Arizona and New Mexico Personal Residence Trust Attorney
If you own a valuable residence that you wish to protect from creditors and want to pass to your children or grandchildren in a tax-favored manner, a qualified personal residence trust (QPRT) may be your best solution. A Qualified Personal Residence Trusts is an irrevocable living trust that allows a homeowner to gift the personal residence at a value that is discounted for tax purposes. The gift can be set up to remove the home from the personal assets of the property owner to reduce estate taxes upon death and to protect the residence from creditors.
Internal Revenue Service rules regarding property values, percentage of ownership retained by the grantor and the length of terms for the trust are complex. Morris Hall, PLLC has the experience and knowledge of tax law and IRS regulations to help you set up a QPRT using every legal advantage and benefit to your estate. If you have a home of some value, talk to us about the benefits of a qualified personal residence trust. We will explain the current law regarding capital gains tradeoffs in language that will help you understand your options and decisions.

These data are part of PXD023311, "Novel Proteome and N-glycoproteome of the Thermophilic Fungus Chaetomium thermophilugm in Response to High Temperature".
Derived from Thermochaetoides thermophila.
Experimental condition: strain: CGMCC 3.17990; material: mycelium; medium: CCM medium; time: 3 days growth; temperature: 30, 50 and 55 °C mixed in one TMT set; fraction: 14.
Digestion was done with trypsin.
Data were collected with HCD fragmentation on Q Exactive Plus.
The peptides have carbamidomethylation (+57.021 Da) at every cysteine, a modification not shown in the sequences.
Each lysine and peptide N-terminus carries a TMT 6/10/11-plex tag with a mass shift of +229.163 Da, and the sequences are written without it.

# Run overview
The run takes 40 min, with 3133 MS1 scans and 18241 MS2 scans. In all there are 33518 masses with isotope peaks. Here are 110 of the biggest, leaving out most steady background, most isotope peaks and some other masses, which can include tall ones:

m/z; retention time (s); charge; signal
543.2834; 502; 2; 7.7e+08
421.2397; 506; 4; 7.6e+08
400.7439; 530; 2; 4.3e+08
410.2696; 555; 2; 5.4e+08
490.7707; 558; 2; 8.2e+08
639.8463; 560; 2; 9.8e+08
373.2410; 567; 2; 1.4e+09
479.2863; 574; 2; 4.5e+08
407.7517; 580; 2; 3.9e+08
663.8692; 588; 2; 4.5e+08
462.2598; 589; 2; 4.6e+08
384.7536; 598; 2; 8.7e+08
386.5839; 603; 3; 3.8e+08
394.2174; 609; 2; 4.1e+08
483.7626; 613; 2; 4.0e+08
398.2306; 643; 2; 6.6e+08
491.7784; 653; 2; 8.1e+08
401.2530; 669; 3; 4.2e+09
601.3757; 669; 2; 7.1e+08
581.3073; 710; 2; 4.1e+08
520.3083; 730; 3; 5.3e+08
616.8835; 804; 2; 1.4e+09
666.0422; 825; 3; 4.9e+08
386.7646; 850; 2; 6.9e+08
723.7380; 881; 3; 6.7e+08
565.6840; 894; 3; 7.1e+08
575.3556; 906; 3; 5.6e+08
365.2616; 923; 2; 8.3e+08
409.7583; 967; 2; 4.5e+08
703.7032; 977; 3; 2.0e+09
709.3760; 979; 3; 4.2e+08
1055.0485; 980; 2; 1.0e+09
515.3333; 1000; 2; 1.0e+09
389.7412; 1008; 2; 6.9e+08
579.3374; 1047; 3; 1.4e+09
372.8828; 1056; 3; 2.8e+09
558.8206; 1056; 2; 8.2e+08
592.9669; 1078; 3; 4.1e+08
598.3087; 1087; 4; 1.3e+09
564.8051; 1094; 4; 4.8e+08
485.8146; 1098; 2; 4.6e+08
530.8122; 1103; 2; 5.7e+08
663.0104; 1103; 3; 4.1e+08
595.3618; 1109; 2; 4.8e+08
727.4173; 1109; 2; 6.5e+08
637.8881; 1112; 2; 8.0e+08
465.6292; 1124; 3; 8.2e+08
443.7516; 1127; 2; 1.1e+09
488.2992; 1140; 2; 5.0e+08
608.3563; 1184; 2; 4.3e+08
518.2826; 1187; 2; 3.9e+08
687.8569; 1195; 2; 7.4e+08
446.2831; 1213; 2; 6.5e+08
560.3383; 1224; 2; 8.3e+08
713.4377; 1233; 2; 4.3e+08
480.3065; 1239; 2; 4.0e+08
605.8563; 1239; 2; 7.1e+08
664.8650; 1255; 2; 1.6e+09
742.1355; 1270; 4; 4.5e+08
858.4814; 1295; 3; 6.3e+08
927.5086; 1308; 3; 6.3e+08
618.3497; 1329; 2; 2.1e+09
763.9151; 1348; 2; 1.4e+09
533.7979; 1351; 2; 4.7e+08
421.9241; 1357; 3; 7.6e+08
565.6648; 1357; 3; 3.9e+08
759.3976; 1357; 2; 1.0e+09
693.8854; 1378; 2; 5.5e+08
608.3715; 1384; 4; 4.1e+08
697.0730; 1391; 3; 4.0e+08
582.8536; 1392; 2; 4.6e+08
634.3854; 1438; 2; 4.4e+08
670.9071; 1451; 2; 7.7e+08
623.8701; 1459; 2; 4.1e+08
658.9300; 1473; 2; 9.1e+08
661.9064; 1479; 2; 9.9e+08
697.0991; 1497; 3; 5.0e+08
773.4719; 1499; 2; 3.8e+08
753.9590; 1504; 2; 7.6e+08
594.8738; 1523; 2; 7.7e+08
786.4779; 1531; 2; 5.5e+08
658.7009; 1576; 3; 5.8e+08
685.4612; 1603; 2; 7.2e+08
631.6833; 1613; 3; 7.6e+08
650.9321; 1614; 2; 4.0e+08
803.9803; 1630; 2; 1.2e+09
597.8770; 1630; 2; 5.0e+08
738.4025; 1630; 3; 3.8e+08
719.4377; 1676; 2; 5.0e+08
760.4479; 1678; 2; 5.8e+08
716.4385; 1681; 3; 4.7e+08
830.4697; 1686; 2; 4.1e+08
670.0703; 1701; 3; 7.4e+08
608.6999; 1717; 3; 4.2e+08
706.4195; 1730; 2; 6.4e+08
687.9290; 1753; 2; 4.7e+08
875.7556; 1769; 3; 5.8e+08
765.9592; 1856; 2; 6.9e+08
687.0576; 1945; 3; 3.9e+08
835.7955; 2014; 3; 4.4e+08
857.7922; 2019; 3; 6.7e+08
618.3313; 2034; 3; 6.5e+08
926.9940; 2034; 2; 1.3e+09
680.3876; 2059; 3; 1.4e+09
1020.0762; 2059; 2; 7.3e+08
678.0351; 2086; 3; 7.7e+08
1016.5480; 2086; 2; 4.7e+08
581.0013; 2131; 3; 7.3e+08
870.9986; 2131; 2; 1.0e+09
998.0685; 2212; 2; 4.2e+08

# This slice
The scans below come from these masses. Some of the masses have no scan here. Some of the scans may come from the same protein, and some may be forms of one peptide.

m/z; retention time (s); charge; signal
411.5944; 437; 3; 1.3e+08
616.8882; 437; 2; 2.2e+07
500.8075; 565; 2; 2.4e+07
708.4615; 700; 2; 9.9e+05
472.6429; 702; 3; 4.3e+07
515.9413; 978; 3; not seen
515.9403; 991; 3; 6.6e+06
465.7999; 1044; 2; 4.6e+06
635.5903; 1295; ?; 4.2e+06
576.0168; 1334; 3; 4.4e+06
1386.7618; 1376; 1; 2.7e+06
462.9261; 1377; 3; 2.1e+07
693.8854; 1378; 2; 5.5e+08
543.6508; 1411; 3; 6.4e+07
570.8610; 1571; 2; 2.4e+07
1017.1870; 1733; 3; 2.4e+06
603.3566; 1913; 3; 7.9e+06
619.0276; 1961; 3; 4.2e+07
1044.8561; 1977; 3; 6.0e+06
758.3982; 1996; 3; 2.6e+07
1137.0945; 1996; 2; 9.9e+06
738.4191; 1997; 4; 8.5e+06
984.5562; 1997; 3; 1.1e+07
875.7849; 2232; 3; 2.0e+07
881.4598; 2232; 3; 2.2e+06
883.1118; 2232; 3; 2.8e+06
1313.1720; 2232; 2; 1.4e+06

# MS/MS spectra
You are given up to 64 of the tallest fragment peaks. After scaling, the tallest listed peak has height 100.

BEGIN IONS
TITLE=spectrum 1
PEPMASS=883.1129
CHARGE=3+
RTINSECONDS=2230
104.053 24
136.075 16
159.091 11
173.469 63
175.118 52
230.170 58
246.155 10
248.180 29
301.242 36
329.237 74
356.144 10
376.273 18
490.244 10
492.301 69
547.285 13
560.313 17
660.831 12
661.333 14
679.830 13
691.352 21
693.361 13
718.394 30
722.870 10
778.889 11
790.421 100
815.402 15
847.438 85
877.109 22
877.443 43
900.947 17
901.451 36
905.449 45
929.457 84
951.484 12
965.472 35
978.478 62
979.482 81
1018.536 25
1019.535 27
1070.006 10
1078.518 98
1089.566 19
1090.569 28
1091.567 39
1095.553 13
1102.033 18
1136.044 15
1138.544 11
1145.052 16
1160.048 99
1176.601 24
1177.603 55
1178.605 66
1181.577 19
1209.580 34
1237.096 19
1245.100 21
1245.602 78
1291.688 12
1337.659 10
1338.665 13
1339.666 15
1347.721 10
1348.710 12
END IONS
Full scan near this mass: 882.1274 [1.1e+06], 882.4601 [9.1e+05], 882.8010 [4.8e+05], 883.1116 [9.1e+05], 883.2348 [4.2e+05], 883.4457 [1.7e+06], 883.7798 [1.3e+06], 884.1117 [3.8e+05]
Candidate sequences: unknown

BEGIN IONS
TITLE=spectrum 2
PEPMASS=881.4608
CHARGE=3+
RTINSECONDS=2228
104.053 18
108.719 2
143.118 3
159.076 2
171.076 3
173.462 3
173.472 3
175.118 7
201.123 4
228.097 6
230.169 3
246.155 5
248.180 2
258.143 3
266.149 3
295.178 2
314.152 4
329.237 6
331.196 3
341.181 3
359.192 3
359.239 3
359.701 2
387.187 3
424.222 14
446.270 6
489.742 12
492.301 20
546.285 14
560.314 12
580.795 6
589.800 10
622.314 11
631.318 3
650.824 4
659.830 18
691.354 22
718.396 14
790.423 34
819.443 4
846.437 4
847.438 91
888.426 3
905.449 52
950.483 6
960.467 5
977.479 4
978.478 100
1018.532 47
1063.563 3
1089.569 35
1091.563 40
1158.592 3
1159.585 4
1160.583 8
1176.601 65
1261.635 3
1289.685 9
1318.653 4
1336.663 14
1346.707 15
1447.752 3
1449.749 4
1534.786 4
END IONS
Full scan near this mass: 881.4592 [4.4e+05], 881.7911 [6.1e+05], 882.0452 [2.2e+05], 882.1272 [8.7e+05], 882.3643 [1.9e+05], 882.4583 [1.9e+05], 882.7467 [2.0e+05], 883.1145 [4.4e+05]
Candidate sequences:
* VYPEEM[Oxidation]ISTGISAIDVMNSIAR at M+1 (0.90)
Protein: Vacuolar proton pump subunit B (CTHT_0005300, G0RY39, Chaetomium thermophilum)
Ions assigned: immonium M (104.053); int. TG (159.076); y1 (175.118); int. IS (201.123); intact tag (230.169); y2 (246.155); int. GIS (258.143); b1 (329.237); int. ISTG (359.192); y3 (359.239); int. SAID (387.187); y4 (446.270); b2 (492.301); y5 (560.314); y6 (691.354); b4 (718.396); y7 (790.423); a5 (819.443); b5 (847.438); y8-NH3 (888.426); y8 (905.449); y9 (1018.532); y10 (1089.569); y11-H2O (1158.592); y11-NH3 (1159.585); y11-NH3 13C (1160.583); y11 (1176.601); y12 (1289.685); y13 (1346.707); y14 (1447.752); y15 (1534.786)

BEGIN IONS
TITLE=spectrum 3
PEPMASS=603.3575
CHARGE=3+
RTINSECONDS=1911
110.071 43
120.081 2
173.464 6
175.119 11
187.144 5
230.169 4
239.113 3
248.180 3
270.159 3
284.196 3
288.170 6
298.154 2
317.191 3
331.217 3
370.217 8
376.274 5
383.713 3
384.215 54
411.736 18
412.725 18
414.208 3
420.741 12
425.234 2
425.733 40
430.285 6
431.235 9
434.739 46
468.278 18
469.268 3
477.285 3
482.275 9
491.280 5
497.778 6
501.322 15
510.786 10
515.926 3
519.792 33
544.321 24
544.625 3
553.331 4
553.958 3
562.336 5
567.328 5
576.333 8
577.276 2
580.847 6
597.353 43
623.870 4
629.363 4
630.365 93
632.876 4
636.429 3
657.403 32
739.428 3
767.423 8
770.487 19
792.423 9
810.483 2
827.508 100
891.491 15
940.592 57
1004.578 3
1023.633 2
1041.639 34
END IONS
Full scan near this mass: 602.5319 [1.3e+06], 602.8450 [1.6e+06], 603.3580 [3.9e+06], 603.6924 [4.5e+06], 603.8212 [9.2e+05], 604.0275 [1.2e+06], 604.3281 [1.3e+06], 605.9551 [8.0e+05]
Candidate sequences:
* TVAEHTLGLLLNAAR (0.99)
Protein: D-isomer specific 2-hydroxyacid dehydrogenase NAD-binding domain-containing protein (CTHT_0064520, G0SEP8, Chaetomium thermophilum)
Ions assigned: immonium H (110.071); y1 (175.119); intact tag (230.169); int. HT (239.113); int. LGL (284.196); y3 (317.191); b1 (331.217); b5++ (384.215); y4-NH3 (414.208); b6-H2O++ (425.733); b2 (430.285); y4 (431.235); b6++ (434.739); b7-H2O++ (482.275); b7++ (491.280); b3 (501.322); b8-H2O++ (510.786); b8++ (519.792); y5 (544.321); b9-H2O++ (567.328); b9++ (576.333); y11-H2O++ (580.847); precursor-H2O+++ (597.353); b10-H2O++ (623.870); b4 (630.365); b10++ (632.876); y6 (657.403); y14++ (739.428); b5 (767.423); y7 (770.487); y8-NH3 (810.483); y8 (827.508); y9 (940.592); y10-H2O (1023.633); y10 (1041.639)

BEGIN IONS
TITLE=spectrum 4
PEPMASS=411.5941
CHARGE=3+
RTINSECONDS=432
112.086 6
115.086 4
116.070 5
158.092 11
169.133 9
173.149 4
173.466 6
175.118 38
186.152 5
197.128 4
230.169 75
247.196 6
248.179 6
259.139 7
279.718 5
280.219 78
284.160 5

Does a qualified personal residence trusts involve a permanent transfer of property?
A QPRT is an irrevocable living trust, generally set up for a predetermined length of time. If the resident dies while living in the home, before the term of the trust ends, the property will revert to the original estate and estate taxes must be paid on the fair market value. If the resident lives until the expiration of the trust, the property will be distributed to the named beneficiaries and the full value of the home will be excluded from estate taxes. It is important to weigh all factors carefully when contemplating the use of a QPRT. Of course, there are many stipulations as part of setting up a successful QPRT. Our experienced attorneys will explain the criteria and benefits to your estate, as well as possible drawbacks that may arise under certain conditions. Morris Hall estate planning attorneys know the strategies and options that can help make a QPRT the best option for protecting your estate, while keeping you in your home. Because a QPRT is an irrevocable trust, it protects, against creditors of the grantors and the beneficiaries, while significantly reducing estate taxes.